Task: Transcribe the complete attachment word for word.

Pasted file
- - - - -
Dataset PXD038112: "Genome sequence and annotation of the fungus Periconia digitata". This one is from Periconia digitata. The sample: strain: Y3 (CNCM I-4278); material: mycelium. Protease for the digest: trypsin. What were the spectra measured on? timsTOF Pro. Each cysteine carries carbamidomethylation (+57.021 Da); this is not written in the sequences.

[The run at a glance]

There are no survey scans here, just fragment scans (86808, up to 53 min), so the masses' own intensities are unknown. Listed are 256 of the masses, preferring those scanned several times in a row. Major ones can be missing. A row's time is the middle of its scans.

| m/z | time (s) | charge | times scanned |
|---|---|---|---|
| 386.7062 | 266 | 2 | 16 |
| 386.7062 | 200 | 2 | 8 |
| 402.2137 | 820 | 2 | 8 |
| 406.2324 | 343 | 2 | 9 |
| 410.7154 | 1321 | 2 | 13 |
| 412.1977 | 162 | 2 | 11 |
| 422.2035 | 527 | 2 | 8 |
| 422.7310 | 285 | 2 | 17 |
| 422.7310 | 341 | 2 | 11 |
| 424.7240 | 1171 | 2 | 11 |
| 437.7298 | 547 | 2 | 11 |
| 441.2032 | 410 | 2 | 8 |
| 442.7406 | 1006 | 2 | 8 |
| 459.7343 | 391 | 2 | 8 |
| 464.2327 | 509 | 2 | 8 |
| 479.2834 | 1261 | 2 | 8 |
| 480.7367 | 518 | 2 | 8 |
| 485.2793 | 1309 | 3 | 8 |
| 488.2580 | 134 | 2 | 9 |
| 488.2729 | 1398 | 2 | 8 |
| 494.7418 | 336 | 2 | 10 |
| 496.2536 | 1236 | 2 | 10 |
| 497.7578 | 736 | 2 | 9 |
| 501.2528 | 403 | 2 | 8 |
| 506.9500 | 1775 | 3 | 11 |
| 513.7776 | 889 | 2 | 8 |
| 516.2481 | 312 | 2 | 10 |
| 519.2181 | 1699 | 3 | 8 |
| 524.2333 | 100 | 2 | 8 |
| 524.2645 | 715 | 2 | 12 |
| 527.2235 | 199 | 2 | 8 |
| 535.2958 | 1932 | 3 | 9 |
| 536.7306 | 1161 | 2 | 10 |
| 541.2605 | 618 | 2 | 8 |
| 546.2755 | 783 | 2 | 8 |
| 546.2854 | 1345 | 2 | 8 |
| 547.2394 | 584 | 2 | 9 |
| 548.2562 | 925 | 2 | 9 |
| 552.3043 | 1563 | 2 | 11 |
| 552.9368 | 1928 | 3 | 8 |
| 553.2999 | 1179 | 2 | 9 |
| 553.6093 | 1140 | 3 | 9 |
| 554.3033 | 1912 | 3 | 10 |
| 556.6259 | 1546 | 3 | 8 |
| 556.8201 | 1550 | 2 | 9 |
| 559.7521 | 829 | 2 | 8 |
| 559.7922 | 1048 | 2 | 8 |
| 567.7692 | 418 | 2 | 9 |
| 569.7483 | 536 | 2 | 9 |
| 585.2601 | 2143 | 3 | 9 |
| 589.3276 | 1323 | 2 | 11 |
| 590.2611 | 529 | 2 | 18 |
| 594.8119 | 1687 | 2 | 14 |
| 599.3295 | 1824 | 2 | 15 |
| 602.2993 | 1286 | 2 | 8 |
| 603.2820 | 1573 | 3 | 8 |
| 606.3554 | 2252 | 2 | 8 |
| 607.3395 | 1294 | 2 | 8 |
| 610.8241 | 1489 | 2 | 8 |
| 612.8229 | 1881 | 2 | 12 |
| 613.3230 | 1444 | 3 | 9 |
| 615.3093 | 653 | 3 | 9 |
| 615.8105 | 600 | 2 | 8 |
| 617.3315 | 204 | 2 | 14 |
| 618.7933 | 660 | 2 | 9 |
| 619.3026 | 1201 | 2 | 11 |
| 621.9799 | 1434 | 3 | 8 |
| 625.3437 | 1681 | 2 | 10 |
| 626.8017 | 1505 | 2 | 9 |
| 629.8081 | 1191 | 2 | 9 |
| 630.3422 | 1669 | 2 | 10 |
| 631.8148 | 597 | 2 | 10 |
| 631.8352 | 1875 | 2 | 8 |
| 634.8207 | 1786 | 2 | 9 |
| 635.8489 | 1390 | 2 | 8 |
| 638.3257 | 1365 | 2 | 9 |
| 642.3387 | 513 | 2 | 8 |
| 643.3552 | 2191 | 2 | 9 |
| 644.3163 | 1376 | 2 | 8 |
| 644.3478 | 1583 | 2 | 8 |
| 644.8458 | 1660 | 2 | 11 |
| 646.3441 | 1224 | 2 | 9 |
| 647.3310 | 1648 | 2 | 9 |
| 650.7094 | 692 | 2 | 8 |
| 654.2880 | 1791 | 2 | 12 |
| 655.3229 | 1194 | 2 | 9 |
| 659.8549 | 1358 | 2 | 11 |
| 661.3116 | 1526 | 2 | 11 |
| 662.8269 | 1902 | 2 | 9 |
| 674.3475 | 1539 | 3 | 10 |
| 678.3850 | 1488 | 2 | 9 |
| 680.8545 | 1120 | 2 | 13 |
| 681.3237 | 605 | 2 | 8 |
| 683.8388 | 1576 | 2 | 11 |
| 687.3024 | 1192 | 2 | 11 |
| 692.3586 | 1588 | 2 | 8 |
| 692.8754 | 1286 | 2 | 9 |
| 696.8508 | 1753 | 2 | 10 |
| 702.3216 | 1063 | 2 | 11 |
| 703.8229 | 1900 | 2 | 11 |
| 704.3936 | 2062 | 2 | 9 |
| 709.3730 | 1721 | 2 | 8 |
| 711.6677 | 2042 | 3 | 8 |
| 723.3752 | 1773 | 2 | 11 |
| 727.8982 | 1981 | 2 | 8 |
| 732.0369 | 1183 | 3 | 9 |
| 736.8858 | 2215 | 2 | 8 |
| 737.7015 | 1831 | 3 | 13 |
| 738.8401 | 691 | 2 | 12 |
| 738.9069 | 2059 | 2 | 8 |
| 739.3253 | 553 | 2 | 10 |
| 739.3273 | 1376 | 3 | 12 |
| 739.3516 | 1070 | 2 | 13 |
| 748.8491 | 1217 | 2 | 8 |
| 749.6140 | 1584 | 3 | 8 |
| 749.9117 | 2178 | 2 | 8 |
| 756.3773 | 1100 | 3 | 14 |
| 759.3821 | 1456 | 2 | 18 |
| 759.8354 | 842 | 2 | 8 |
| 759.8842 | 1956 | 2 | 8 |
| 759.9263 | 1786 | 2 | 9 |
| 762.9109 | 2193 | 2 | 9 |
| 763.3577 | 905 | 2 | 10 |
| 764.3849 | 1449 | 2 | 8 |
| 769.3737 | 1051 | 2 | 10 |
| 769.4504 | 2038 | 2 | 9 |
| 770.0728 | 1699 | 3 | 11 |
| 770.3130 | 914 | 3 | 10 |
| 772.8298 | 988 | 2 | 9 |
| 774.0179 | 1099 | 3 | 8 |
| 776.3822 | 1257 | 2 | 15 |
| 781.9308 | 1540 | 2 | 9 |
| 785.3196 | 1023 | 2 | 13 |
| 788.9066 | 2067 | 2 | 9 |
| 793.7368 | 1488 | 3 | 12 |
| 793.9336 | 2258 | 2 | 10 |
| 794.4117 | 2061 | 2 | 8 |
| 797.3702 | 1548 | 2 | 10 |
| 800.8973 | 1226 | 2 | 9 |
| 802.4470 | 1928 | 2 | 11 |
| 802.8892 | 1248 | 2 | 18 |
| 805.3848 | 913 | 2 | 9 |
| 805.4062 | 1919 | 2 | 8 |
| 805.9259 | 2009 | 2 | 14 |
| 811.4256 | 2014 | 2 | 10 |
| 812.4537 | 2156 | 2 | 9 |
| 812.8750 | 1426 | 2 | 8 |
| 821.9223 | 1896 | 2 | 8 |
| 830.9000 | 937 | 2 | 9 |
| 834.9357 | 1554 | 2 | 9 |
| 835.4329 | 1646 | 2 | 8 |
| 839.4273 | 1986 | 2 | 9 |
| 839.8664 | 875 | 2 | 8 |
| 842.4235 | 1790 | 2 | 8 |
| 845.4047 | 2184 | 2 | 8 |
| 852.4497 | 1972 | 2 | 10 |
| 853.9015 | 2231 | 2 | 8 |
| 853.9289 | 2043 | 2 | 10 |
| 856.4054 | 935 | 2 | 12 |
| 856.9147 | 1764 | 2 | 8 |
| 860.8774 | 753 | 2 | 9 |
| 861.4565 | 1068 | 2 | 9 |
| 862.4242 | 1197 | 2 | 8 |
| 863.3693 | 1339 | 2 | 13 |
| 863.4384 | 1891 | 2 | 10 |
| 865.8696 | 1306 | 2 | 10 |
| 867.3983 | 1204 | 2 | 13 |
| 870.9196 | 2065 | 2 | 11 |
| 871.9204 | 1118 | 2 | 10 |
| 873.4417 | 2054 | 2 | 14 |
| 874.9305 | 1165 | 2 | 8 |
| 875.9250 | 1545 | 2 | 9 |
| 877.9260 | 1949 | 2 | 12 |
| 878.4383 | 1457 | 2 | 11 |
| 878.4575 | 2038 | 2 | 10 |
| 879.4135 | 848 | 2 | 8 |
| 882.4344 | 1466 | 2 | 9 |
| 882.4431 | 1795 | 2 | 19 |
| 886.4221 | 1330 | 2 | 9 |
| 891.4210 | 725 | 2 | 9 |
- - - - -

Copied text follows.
Dataset PXD038112: "Genome sequence and annotation of the fungus Periconia digitata". This one is from Periconia digitata. The sample: strain: Y3 (CNCM I-4278); material: mycelium. Protease for the digest: trypsin. What were the spectra measured on? timsTOF Pro. Each cysteine carries carbamidomethylation (+57.021 Da); this is not written in the sequences.

[The run at a glance]

There are no survey scans here, just fragment scans (86808, up to 53 min), so the masses' own intensities are unknown. Listed are 256 of the masses, preferring those scanned several times in a row. Major ones can be missing. A row's time is the middle of its scans.

| m/z | time (s) | charge | times scanned |
|---|---|---|---|
| 386.7062 | 266 | 2 | 16 |
| 386.7062 | 200 | 2 | 8 |
| 402.2137 | 820 | 2 | 8 |
| 406.2324 | 343 | 2 | 9 |
| 410.7154 | 1321 | 2 | 13 |
| 412.1977 | 162 | 2 | 11 |
| 422.2035 | 527 | 2 | 8 |
| 422.7310 | 285 | 2 | 17 |
| 422.7310 | 341 | 2 | 11 |
| 424.7240 | 1171 | 2 | 11 |
| 437.7298 | 547 | 2 | 11 |
| 441.2032 | 410 | 2 | 8 |
| 442.7406 | 1006 | 2 | 8 |
| 459.7343 | 391 | 2 | 8 |
| 464.2327 | 509 | 2 | 8 |
| 479.2834 | 1261 | 2 | 8 |
| 480.7367 | 518 | 2 | 8 |
| 485.2793 | 1309 | 3 | 8 |
| 488.2580 | 134 | 2 | 9 |
| 488.2729 | 1398 | 2 | 8 |
| 494.7418 | 336 | 2 | 10 |
| 496.2536 | 1236 | 2 | 10 |
| 497.7578 | 736 | 2 | 9 |
| 501.2528 | 403 | 2 | 8 |
| 506.9500 | 1775 | 3 | 11 |
| 513.7776 | 889 | 2 | 8 |
| 516.2481 | 312 | 2 | 10 |
| 519.2181 | 1699 | 3 | 8 |
| 524.2333 | 100 | 2 | 8 |
| 524.2645 | 715 | 2 | 12 |
| 527.2235 | 199 | 2 | 8 |
| 535.2958 | 1932 | 3 | 9 |
| 536.7306 | 1161 | 2 | 10 |
| 541.2605 | 618 | 2 | 8 |
| 546.2755 | 783 | 2 | 8 |
| 546.2854 | 1345 | 2 | 8 |
| 547.2394 | 584 | 2 | 9 |
| 548.2562 | 925 | 2 | 9 |
| 552.3043 | 1563 | 2 | 11 |
| 552.9368 | 1928 | 3 | 8 |
| 553.2999 | 1179 | 2 | 9 |
| 553.6093 | 1140 | 3 | 9 |
| 554.3033 | 1912 | 3 | 10 |
| 556.6259 | 1546 | 3 | 8 |
| 556.8201 | 1550 | 2 | 9 |
| 559.7521 | 829 | 2 | 8 |
| 559.7922 | 1048 | 2 | 8 |
| 567.7692 | 418 | 2 | 9 |
| 569.7483 | 536 | 2 | 9 |
| 585.2601 | 2143 | 3 | 9 |
| 589.3276 | 1323 | 2 | 11 |
| 590.2611 | 529 | 2 | 18 |
| 594.8119 | 1687 | 2 | 14 |
| 599.3295 | 1824 | 2 | 15 |
| 602.2993 | 1286 | 2 | 8 |
| 603.2820 | 1573 | 3 | 8 |
| 606.3554 | 2252 | 2 | 8 |
| 607.3395 | 1294 | 2 | 8 |
| 610.8241 | 1489 | 2 | 8 |
| 612.8229 | 1881 | 2 | 12 |
| 613.3230 | 1444 | 3 | 9 |
| 615.3093 | 653 | 3 | 9 |
| 615.8105 | 600 | 2 | 8 |
| 617.3315 | 204 | 2 | 14 |
| 618.7933 | 660 | 2 | 9 |
| 619.3026 | 1201 | 2 | 11 |
| 621.9799 | 1434 | 3 | 8 |
| 625.3437 | 1681 | 2 | 10 |
| 626.8017 | 1505 | 2 | 9 |
| 629.8081 | 1191 | 2 | 9 |
| 630.3422 | 1669 | 2 | 10 |
| 631.8148 | 597 | 2 | 10 |
| 631.8352 | 1875 | 2 | 8 |
| 634.8207 | 1786 | 2 | 9 |
| 635.8489 | 1390 | 2 | 8 |
| 638.3257 | 1365 | 2 | 9 |
| 642.3387 | 513 | 2 | 8 |
| 643.3552 | 2191 | 2 | 9 |
| 644.3163 | 1376 | 2 | 8 |
| 644.3478 | 1583 | 2 | 8 |
| 644.8458 | 1660 | 2 | 11 |
| 646.3441 | 1224 | 2 | 9 |
| 647.3310 | 1648 | 2 | 9 |
| 650.7094 | 692 | 2 | 8 |
| 654.2880 | 1791 | 2 | 12 |
| 655.3229 | 1194 | 2 | 9 |
| 659.8549 | 1358 | 2 | 11 |
| 661.3116 | 1526 | 2 | 11 |
| 662.8269 | 1902 | 2 | 9 |
| 674.3475 | 1539 | 3 | 10 |
| 678.3850 | 1488 | 2 | 9 |
| 680.8545 | 1120 | 2 | 13 |
| 681.3237 | 605 | 2 | 8 |
| 683.8388 | 1576 | 2 | 11 |
| 687.3024 | 1192 | 2 | 11 |
| 692.3586 | 1588 | 2 | 8 |
| 692.8754 | 1286 | 2 | 9 |
| 696.8508 | 1753 | 2 | 10 |
| 702.3216 | 1063 | 2 | 11 |
| 703.8229 | 1900 | 2 | 11 |
| 704.3936 | 2062 | 2 | 9 |
| 709.3730 | 1721 | 2 | 8 |
| 711.6677 | 2042 | 3 | 8 |
| 723.3752 | 1773 | 2 | 11 |
| 727.8982 | 1981 | 2 | 8 |
| 732.0369 | 1183 | 3 | 9 |
| 736.8858 | 2215 | 2 | 8 |
| 737.7015 | 1831 | 3 | 13 |
| 738.8401 | 691 | 2 | 12 |
| 738.9069 | 2059 | 2 | 8 |
| 739.3253 | 553 | 2 | 10 |
| 739.3273 | 1376 | 3 | 12 |
| 739.3516 | 1070 | 2 | 13 |
| 748.8491 | 1217 | 2 | 8 |
| 749.6140 | 1584 | 3 | 8 |
| 749.9117 | 2178 | 2 | 8 |
| 756.3773 | 1100 | 3 | 14 |
| 759.3821 | 1456 | 2 | 18 |
| 759.8354 | 842 | 2 | 8 |
| 759.8842 | 1956 | 2 | 8 |
| 759.9263 | 1786 | 2 | 9 |
| 762.9109 | 2193 | 2 | 9 |
| 763.3577 | 905 | 2 | 10 |
| 764.3849 | 1449 | 2 | 8 |
| 769.3737 | 1051 | 2 | 10 |
| 769.4504 | 2038 | 2 | 9 |
| 770.0728 | 1699 | 3 | 11 |
| 770.3130 | 914 | 3 | 10 |
| 772.8298 | 988 | 2 | 9 |
| 774.0179 | 1099 | 3 | 8 |
| 776.3822 | 1257 | 2 | 15 |
| 781.9308 | 1540 | 2 | 9 |
| 785.3196 | 1023 | 2 | 13 |
| 788.9066 | 2067 | 2 | 9 |
| 793.7368 | 1488 | 3 | 12 |
| 793.9336 | 2258 | 2 | 10 |
| 794.4117 | 2061 | 2 | 8 |
| 797.3702 | 1548 | 2 | 10 |
| 800.8973 | 1226 | 2 | 9 |
| 802.4470 | 1928 | 2 | 11 |
| 802.8892 | 1248 | 2 | 18 |
| 805.3848 | 913 | 2 | 9 |
| 805.4062 | 1919 | 2 | 8 |
| 805.9259 | 2009 | 2 | 14 |
| 811.4256 | 2014 | 2 | 10 |
| 812.4537 | 2156 | 2 | 9 |
| 812.8750 | 1426 | 2 | 8 |
| 821.9223 | 1896 | 2 | 8 |
| 830.9000 | 937 | 2 | 9 |
| 834.9357 | 1554 | 2 | 9 |
| 835.4329 | 1646 | 2 | 8 |
| 839.4273 | 1986 | 2 | 9 |
| 839.8664 | 875 | 2 | 8 |
| 842.4235 | 1790 | 2 | 8 |
| 845.4047 | 2184 | 2 | 8 |
| 852.4497 | 1972 | 2 | 10 |
| 853.9015 | 2231 | 2 | 8 |
| 853.9289 | 2043 | 2 | 10 |
| 856.4054 | 935 | 2 | 12 |
| 856.9147 | 1764 | 2 | 8 |
| 860.8774 | 753 | 2 | 9 |
| 861.4565 | 1068 | 2 | 9 |
| 862.4242 | 1197 | 2 | 8 |
| 863.3693 | 1339 | 2 | 13 |
| 863.4384 | 1891 | 2 | 10 |
| 865.8696 | 1306 | 2 | 10 |
| 867.3983 | 1204 | 2 | 13 |
| 870.9196 | 2065 | 2 | 11 |
| 871.9204 | 1118 | 2 | 10 |
| 873.4417 | 2054 | 2 | 14 |
| 874.9305 | 1165 | 2 | 8 |
| 875.9250 | 1545 | 2 | 9 |
| 877.9260 | 1949 | 2 | 12 |
| 878.4383 | 1457 | 2 | 11 |
| 878.4575 | 2038 | 2 | 10 |
| 879.4135 | 848 | 2 | 8 |
| 882.4344 | 1466 | 2 | 9 |
| 882.4431 | 1795 | 2 | 19 |
| 886.4221 | 1330 | 2 | 9 |
| 891.4210 | 725 | 2 | 9 |